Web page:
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Sampling and Homology via Bottlenecks

Sampling an algebraic variety and computing its homology

The paper Sampling and homology via bottlenecks by Di Rocco et. al. introduces a novel algorithm for producing a provably dense sample of a smooth and compact algebraic variety. Using the $\textit{bottlenecks}$ we obtain bounds on the density of the sample needed in order to guarantee that the homology of the variety can be recovered from the sample. This example implements the algorithm for the case when the variety is a smooth and compact complete intersection.

Sampling

By a provably dense sample we mean in the sense of the following definition:

$\textbf{Definition}.$ A $\textit{sample}$ of a variety $X\subset\Bbb R^n$ is a finite subset $E\subset X$. For $\epsilon>0$ a sample $E\subset X$ is called an $\epsilon$-sample if for every $x\in X$ there is an element $e\in E$ such that

$$|x-e|<\epsilon.$$

In this case we also say that $E$ is $\epsilon$-dense.

We will consider the following plane curve, $X$, defined by the following equation: $$(x_1^3 - x_1x_2^2 + x_2 + 1)^2 (x_1^2 + x_2^2 - 1) + x_2^2 - 5=0$$

First we define the equation of the curve in Julia and list some packages that we will need.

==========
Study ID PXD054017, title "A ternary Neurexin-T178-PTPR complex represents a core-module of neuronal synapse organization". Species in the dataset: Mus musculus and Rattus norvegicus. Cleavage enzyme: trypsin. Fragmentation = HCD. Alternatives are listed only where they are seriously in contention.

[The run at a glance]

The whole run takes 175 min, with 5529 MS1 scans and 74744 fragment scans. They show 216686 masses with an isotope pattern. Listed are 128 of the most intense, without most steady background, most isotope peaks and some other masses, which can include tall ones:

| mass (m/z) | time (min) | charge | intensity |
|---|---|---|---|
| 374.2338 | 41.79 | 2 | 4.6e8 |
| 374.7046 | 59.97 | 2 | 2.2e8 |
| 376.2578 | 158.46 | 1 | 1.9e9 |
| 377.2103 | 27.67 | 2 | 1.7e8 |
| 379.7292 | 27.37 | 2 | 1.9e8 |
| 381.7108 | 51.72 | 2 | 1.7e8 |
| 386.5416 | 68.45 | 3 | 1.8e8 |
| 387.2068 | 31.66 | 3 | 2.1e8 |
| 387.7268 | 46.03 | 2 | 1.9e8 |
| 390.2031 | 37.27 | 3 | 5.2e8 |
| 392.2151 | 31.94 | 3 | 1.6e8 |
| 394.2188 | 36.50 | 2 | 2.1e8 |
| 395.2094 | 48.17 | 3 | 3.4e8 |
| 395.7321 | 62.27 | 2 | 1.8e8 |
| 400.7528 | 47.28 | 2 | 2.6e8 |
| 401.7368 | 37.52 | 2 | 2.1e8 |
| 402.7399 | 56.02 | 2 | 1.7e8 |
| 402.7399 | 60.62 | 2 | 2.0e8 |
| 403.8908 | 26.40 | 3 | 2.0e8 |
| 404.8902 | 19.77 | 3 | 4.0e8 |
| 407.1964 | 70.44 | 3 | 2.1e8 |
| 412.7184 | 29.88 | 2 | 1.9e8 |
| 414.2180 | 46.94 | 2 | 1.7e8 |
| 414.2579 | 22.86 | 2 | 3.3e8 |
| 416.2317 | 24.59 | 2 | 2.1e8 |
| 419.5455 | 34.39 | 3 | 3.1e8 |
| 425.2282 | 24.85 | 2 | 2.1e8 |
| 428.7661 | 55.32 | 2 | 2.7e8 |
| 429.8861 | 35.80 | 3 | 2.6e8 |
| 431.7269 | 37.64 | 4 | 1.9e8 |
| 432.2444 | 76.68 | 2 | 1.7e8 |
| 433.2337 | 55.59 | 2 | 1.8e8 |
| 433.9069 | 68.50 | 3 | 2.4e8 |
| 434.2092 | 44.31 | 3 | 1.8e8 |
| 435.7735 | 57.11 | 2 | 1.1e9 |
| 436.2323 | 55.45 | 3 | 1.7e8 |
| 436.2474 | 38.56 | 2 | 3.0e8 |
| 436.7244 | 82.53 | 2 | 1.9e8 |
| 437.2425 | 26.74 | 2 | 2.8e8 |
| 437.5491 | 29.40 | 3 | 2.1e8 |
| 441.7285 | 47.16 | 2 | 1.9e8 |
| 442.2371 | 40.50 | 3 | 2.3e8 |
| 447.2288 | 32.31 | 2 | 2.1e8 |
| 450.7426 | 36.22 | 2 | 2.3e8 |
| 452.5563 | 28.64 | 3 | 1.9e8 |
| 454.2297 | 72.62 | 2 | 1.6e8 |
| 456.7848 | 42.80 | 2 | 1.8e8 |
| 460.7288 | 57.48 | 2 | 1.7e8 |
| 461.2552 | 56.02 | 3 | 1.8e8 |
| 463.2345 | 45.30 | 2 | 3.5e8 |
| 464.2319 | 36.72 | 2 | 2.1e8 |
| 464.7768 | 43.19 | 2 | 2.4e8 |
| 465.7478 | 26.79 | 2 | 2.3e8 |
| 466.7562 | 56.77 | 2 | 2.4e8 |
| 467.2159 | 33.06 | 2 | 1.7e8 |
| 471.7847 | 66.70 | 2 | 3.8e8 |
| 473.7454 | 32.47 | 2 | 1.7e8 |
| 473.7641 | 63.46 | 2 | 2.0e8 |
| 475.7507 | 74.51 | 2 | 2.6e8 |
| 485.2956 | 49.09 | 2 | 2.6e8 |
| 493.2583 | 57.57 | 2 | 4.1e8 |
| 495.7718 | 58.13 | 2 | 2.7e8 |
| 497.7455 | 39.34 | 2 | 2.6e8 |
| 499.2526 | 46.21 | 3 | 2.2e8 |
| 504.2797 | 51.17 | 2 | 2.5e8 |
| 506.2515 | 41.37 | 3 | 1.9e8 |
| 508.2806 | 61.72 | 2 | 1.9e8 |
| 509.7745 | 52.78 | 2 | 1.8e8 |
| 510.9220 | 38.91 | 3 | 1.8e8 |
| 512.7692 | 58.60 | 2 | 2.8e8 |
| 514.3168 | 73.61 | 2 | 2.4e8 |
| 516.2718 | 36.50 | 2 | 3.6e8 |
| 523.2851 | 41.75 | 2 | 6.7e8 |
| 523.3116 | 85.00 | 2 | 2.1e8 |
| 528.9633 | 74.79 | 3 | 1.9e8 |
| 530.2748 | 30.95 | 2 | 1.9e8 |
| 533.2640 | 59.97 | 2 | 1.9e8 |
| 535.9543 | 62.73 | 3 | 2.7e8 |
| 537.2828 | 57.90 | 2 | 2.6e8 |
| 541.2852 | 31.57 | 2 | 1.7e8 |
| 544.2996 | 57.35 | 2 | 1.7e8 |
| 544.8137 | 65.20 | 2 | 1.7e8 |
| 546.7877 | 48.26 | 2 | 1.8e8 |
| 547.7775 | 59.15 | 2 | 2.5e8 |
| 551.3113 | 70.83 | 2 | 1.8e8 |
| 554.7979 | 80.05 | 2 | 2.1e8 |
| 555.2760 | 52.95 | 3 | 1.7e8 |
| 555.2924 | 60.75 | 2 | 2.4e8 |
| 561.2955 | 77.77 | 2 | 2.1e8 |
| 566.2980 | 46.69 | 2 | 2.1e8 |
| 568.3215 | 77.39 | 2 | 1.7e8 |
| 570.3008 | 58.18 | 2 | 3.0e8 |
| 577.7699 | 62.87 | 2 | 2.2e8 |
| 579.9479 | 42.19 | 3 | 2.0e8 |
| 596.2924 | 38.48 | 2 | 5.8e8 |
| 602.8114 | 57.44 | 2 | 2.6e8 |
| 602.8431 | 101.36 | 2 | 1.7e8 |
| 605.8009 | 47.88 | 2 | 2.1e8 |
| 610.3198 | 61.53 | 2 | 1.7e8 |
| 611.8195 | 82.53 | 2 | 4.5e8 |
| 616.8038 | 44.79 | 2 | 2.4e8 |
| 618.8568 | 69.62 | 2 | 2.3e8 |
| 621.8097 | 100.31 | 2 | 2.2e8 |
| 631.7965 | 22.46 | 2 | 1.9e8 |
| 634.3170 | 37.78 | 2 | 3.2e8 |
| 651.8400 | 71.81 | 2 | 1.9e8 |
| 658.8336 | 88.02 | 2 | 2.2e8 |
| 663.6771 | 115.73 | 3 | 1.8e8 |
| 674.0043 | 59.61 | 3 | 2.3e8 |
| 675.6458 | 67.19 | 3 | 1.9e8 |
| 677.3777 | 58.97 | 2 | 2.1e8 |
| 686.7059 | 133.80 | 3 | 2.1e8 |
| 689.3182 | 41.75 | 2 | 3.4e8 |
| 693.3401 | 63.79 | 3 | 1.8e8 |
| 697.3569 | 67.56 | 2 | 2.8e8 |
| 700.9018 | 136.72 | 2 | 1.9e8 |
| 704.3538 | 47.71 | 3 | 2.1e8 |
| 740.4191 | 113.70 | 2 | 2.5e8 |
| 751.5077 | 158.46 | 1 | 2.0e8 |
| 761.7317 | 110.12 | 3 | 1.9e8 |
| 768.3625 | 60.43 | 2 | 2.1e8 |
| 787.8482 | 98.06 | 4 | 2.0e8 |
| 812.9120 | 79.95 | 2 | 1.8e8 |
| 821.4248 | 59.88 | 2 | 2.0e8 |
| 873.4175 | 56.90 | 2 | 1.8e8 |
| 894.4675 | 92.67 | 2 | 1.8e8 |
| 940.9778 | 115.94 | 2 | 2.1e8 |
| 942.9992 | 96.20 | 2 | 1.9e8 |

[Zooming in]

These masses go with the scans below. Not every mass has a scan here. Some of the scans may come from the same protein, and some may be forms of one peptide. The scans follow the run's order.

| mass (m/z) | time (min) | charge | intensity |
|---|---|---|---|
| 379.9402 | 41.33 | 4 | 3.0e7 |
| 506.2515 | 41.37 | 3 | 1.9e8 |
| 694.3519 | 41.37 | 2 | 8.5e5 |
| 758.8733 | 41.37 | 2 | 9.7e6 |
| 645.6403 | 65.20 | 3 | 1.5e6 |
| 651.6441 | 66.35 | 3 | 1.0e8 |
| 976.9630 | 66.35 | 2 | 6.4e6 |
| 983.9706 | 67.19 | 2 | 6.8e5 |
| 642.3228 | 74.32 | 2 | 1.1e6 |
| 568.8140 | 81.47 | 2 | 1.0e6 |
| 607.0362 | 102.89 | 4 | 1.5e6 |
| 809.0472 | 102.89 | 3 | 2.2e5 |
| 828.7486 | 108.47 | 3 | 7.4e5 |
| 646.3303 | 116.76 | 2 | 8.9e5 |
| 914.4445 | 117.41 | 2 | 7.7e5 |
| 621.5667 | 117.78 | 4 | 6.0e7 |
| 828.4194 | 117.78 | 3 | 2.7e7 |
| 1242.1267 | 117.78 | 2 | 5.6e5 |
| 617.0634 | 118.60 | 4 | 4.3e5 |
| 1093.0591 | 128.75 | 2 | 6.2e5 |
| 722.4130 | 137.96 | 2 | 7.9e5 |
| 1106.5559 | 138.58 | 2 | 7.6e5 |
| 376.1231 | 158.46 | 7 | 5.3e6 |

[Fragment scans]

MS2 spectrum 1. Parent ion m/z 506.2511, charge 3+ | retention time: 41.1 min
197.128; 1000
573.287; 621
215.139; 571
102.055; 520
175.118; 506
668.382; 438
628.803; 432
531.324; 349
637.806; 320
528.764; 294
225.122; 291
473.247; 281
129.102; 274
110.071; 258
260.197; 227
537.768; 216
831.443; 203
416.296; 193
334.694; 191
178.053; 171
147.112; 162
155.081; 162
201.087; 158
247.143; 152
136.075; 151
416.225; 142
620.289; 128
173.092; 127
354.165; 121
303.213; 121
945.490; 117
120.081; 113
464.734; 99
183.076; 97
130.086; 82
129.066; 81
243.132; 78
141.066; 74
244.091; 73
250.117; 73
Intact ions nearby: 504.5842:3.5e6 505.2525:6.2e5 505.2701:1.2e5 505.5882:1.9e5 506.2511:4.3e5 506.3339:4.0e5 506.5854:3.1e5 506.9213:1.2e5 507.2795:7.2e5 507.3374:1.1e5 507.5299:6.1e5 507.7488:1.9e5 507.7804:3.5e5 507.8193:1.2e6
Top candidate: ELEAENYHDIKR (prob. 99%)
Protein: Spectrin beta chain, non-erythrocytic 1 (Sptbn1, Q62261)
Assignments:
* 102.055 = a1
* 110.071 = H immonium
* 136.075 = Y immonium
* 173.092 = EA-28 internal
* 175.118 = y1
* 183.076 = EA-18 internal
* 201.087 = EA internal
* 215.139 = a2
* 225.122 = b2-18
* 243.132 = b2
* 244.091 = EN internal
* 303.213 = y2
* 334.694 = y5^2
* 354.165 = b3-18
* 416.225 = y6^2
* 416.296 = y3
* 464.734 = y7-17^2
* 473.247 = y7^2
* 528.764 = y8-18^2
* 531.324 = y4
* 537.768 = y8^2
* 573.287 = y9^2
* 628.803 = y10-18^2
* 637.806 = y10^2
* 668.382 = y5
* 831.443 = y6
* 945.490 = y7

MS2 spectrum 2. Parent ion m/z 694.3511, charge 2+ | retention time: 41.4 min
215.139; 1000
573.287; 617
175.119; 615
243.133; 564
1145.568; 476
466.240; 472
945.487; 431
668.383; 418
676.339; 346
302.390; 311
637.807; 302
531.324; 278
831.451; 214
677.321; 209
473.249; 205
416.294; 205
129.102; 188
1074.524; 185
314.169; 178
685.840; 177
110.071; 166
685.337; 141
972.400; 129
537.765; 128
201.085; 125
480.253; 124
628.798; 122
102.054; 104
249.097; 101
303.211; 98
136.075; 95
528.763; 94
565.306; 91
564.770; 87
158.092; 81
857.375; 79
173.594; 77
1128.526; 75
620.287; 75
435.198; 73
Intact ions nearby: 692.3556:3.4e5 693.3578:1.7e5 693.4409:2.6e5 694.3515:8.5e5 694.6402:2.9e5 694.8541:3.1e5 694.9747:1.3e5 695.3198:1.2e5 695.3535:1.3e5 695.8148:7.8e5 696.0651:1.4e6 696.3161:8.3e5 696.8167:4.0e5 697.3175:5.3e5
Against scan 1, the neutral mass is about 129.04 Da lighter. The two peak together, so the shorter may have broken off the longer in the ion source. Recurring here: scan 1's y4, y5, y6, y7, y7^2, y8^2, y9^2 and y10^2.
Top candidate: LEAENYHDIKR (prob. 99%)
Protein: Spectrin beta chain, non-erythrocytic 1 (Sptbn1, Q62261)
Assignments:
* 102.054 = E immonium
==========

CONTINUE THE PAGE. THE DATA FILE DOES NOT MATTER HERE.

using HomotopyContinuation, DynamicPolynomials, LinearAlgebra, IterTools
n=2 # ambient dimension
@polyvar x[1:n] y[1:n] p[1:n] 纬[1:n]

F = [(x[1]^3 - x[1]*x[2]^2 + x[2] + 1)^2 * (x[1]^2 + x[2]^2 - 1) + x[2]^2 - 5]

To produce an $\epsilon$-sample from $X$ we start from its defining equations. The basic idea is then to intersect the variety with a grid of linear spaces of complementary dimension. Figure (A) below show a curve in $\Bbb R^2$ intersected with a 2-dimensional grid.

However, to obtain a dense sample it is not enough to intersect with linear spaces of complementary dimension. The density guarantee is achieved by introducing extra sample points given by ad hoc slicing and nearest point computations (see Di Rocco et. al. for details). Figure (B) shows an $\epsilon$-sample of a surface in $\Bbb R^4$ with $\epsilon=0.1$.